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Meeting the retirement outcome challenge

For a while now, Jeremy Cooper (Chair of the Super System Review and now at Challenger) has been trying to remain both positive and patient with the super industry as it faces up to the retirement outcome challenge and securing retirement income streams for members. Jeremy has lamented about the ‘CIO Problem’ and suggests that super funds should think about appointing a ‘CRIO’ (Chief Retirement Income Officer). These views were formalised in a recent thought piece produced by Challenger and KPMG (linked here).

Harry Mitchell is the recently appointed CEO at superannuation fund, Mine Wealth + Wellbeing, while David Bell is the Chief Investment Officer (CIO).

GH: Harry, do you have a ‘CIO Problem’ at your fund?

HM: Is there something you know about David that I don’t know, Graham?

GH: Well I've worked with David on and off for well over a decade. I can tell you a few stories …

HM: The ‘CIO Problem’ is based on the premise that CIOs have historically, due to their analytical skillset, been heavily involved in ‘version 1’ retirement solutions. I call these ‘version 1’ solutions because they have generally been investment-based solutions. This can only get you so far. Jeremy is referring to the need for what we call ‘version 2’ and ‘version 3’ solutions. ‘Version 2’ is product based but accounts for investment and mortality risks. ‘Version 3’ is holistic. It would have a greater degree of personalisation hence brings in all capabilities of a super fund – from digital and analytics to communications and advice, to governance and administration capabilities that act as enablers.

GH: So what is the role of your CIO then?

HM: In our case David has two responsibilities. First he leads our investment activities. Managing risk to achieve investment outcomes will always be a crucial function of any leading super fund. A small amount of extra annual return delivered over time can have a significant impact on the retirement outcomes of our members.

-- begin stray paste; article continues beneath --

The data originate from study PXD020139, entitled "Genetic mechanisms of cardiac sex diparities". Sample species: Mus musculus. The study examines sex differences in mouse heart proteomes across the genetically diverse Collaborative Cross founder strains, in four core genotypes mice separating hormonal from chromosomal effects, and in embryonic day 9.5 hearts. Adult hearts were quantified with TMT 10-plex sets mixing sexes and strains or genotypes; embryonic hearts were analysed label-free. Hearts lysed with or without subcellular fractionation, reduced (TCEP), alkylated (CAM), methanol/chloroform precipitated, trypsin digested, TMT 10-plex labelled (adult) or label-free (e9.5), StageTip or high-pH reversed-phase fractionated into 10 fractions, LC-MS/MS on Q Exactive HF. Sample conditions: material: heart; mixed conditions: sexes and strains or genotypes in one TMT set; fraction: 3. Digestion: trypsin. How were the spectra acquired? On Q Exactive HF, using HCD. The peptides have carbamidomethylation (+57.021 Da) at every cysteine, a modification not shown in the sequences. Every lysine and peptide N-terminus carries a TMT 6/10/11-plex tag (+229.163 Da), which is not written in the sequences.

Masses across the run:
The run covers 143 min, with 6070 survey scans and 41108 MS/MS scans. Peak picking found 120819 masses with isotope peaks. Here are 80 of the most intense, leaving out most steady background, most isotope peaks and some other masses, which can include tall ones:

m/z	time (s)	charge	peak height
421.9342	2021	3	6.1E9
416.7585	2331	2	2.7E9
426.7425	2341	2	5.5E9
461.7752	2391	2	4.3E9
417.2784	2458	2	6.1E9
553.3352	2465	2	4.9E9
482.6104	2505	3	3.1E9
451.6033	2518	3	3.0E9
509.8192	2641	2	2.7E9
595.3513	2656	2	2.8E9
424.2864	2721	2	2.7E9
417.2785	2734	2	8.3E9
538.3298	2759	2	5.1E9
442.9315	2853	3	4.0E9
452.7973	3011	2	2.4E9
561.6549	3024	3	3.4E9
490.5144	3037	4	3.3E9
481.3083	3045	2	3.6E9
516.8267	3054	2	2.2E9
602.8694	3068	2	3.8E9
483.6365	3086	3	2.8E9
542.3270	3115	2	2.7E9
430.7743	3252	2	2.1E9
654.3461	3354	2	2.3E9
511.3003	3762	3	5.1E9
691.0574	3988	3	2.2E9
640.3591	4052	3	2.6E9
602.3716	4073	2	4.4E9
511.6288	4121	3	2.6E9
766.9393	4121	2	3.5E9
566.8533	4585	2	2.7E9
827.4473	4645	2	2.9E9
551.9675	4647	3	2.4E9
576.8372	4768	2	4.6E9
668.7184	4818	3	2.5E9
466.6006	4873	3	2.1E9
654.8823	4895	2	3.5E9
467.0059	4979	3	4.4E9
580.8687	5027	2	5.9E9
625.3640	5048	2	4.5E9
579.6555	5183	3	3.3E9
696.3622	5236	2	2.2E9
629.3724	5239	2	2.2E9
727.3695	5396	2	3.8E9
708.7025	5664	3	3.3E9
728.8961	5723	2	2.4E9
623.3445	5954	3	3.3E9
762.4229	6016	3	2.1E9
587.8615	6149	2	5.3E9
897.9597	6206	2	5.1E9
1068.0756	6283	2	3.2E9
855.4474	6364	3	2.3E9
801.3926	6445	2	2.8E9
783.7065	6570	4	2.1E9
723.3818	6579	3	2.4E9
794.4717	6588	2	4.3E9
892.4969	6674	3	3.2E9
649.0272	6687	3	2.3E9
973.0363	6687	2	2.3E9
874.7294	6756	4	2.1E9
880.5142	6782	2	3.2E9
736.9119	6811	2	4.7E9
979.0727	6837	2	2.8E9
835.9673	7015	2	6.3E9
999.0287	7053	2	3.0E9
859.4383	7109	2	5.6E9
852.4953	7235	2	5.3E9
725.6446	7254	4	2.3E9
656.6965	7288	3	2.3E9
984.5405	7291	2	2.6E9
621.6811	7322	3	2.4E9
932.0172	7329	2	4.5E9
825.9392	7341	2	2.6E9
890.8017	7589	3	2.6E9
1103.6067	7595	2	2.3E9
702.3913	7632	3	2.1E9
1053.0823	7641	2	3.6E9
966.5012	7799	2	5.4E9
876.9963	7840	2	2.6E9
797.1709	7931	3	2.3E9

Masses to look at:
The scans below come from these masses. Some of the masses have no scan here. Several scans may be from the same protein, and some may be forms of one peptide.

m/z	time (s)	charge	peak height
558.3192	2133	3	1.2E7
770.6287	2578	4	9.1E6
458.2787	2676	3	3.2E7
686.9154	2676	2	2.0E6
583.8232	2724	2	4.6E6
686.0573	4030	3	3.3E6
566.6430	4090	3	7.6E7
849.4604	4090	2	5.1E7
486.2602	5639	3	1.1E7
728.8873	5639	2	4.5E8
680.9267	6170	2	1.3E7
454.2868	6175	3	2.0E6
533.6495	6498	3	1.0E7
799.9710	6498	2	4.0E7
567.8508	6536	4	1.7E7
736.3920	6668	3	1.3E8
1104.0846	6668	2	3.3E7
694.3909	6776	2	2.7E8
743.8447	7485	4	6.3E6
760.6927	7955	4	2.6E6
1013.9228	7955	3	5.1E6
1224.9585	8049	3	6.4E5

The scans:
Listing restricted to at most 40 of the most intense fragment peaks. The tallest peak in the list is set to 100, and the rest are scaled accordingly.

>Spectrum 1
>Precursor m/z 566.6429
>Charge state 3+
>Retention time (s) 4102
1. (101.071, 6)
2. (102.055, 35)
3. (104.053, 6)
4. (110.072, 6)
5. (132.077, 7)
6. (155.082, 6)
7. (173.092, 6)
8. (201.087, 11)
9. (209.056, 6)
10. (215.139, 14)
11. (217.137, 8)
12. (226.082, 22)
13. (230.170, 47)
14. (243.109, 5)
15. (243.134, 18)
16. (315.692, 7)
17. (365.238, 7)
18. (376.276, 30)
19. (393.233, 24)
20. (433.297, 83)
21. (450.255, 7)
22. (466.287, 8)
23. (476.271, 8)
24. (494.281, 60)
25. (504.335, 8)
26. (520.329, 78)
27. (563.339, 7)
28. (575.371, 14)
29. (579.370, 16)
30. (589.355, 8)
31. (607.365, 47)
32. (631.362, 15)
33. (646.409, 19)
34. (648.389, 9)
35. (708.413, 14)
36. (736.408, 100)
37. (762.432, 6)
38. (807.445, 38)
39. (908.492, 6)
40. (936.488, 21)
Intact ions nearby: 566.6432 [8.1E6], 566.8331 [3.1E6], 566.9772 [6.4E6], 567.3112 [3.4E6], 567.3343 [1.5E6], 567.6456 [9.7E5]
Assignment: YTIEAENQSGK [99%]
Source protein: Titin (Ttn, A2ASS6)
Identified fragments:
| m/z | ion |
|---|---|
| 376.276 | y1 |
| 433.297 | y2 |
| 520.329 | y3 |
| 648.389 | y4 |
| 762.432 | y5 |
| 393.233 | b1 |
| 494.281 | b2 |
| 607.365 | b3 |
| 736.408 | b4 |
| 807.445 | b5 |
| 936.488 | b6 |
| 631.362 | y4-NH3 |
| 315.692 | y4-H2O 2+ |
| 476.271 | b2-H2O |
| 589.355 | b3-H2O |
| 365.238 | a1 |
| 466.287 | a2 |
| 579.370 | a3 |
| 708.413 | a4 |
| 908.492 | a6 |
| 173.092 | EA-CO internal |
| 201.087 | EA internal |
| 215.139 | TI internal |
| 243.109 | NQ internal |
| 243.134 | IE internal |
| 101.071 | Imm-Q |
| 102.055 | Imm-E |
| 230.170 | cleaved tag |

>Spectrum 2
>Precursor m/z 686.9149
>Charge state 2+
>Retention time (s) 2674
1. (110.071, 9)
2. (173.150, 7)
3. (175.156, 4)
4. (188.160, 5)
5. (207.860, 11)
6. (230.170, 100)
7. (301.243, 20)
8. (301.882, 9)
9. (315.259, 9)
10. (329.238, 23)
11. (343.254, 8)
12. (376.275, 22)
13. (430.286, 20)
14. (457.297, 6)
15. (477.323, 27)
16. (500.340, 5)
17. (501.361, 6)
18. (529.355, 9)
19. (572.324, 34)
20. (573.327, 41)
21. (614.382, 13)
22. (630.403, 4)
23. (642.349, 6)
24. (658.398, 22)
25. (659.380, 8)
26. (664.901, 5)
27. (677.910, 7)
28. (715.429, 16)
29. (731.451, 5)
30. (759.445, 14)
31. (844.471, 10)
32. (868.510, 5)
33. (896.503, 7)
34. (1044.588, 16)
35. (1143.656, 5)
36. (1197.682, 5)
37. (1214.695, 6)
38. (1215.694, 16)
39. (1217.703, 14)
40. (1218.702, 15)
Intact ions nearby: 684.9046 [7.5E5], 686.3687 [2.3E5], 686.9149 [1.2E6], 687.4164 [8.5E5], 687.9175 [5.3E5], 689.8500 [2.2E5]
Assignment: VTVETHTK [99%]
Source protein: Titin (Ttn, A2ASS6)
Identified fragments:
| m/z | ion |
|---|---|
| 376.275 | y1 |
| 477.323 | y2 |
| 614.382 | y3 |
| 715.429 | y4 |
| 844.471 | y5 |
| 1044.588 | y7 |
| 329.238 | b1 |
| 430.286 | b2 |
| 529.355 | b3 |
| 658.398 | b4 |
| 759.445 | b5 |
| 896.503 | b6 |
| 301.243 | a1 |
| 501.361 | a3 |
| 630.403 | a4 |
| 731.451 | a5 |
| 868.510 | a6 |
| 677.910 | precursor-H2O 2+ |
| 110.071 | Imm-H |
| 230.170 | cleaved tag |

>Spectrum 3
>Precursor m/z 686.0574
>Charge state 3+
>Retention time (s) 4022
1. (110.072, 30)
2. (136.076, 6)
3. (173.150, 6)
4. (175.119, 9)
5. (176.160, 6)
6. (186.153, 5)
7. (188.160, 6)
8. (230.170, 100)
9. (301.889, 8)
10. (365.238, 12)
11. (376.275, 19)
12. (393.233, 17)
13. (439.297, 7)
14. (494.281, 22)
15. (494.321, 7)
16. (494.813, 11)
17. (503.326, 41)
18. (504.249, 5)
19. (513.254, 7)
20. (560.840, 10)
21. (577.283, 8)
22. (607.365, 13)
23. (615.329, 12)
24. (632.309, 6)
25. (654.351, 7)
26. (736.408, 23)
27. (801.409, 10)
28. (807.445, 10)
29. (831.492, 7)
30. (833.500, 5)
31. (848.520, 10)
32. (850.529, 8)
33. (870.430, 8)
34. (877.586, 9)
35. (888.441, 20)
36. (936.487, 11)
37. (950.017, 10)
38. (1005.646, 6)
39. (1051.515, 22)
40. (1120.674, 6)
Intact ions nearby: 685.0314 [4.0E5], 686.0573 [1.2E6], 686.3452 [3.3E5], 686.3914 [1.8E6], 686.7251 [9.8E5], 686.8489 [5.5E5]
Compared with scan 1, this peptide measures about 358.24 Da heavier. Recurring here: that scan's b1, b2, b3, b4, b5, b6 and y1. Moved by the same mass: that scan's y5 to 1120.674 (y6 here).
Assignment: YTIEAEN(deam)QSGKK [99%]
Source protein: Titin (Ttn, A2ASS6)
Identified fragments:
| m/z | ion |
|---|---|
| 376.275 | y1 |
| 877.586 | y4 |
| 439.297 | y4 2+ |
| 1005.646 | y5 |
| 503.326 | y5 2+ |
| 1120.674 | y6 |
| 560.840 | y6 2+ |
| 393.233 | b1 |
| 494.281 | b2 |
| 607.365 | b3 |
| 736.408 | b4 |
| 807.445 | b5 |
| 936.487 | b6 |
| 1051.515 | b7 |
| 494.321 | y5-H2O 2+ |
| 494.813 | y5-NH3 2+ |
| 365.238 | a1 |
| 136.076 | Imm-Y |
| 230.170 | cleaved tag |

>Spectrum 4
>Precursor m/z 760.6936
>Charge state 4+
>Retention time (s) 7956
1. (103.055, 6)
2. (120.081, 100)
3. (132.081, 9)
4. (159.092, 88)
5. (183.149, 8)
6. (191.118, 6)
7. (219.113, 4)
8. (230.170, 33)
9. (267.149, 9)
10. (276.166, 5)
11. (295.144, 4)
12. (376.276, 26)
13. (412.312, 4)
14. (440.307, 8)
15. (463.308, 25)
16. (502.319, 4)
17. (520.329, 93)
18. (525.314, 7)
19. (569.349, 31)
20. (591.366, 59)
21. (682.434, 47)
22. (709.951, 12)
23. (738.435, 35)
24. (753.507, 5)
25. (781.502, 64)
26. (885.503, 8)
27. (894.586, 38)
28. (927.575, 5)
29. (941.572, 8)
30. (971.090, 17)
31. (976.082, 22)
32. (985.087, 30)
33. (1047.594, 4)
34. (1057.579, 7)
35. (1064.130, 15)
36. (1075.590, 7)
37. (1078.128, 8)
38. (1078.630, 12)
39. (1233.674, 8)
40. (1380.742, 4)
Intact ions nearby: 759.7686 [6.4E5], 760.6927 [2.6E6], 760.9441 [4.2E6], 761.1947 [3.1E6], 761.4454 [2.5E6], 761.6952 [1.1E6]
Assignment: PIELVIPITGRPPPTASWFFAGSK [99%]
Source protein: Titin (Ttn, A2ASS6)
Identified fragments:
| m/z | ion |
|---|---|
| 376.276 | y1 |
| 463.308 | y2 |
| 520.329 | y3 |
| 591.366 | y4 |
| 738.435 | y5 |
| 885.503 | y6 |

However, David is also responsible for our retirement outcomes modelling unit. We established this area nearly two years ago. You know that David went back to uni six years ago to gain the research skills to meet the retirement outcome challenge. I think he initially thought that he would be building all the complex models himself, however he has matured (a little!) and realises that his role is to oversee this function. He has hired some great academic talent in this area. We have an agreed IT modelling platform (MATLAB) and have fully built out our modelling and testing environment.

GH: This is all starting to sound complex.

DB: It is. The complexity of the retirement outcome challenge cannot be denied. At a minimum you need the following: a stochastic framework that accounts for variability in investment and mortality outcomes and integration with Age Pension, and a clear set of objectives. From there you can begin to innovate. If a super fund can’t meet the complexity of the problem then they are likely to fail to meet the retirement outcome challenge.

GH: Surely the objectives are not that hard to land on?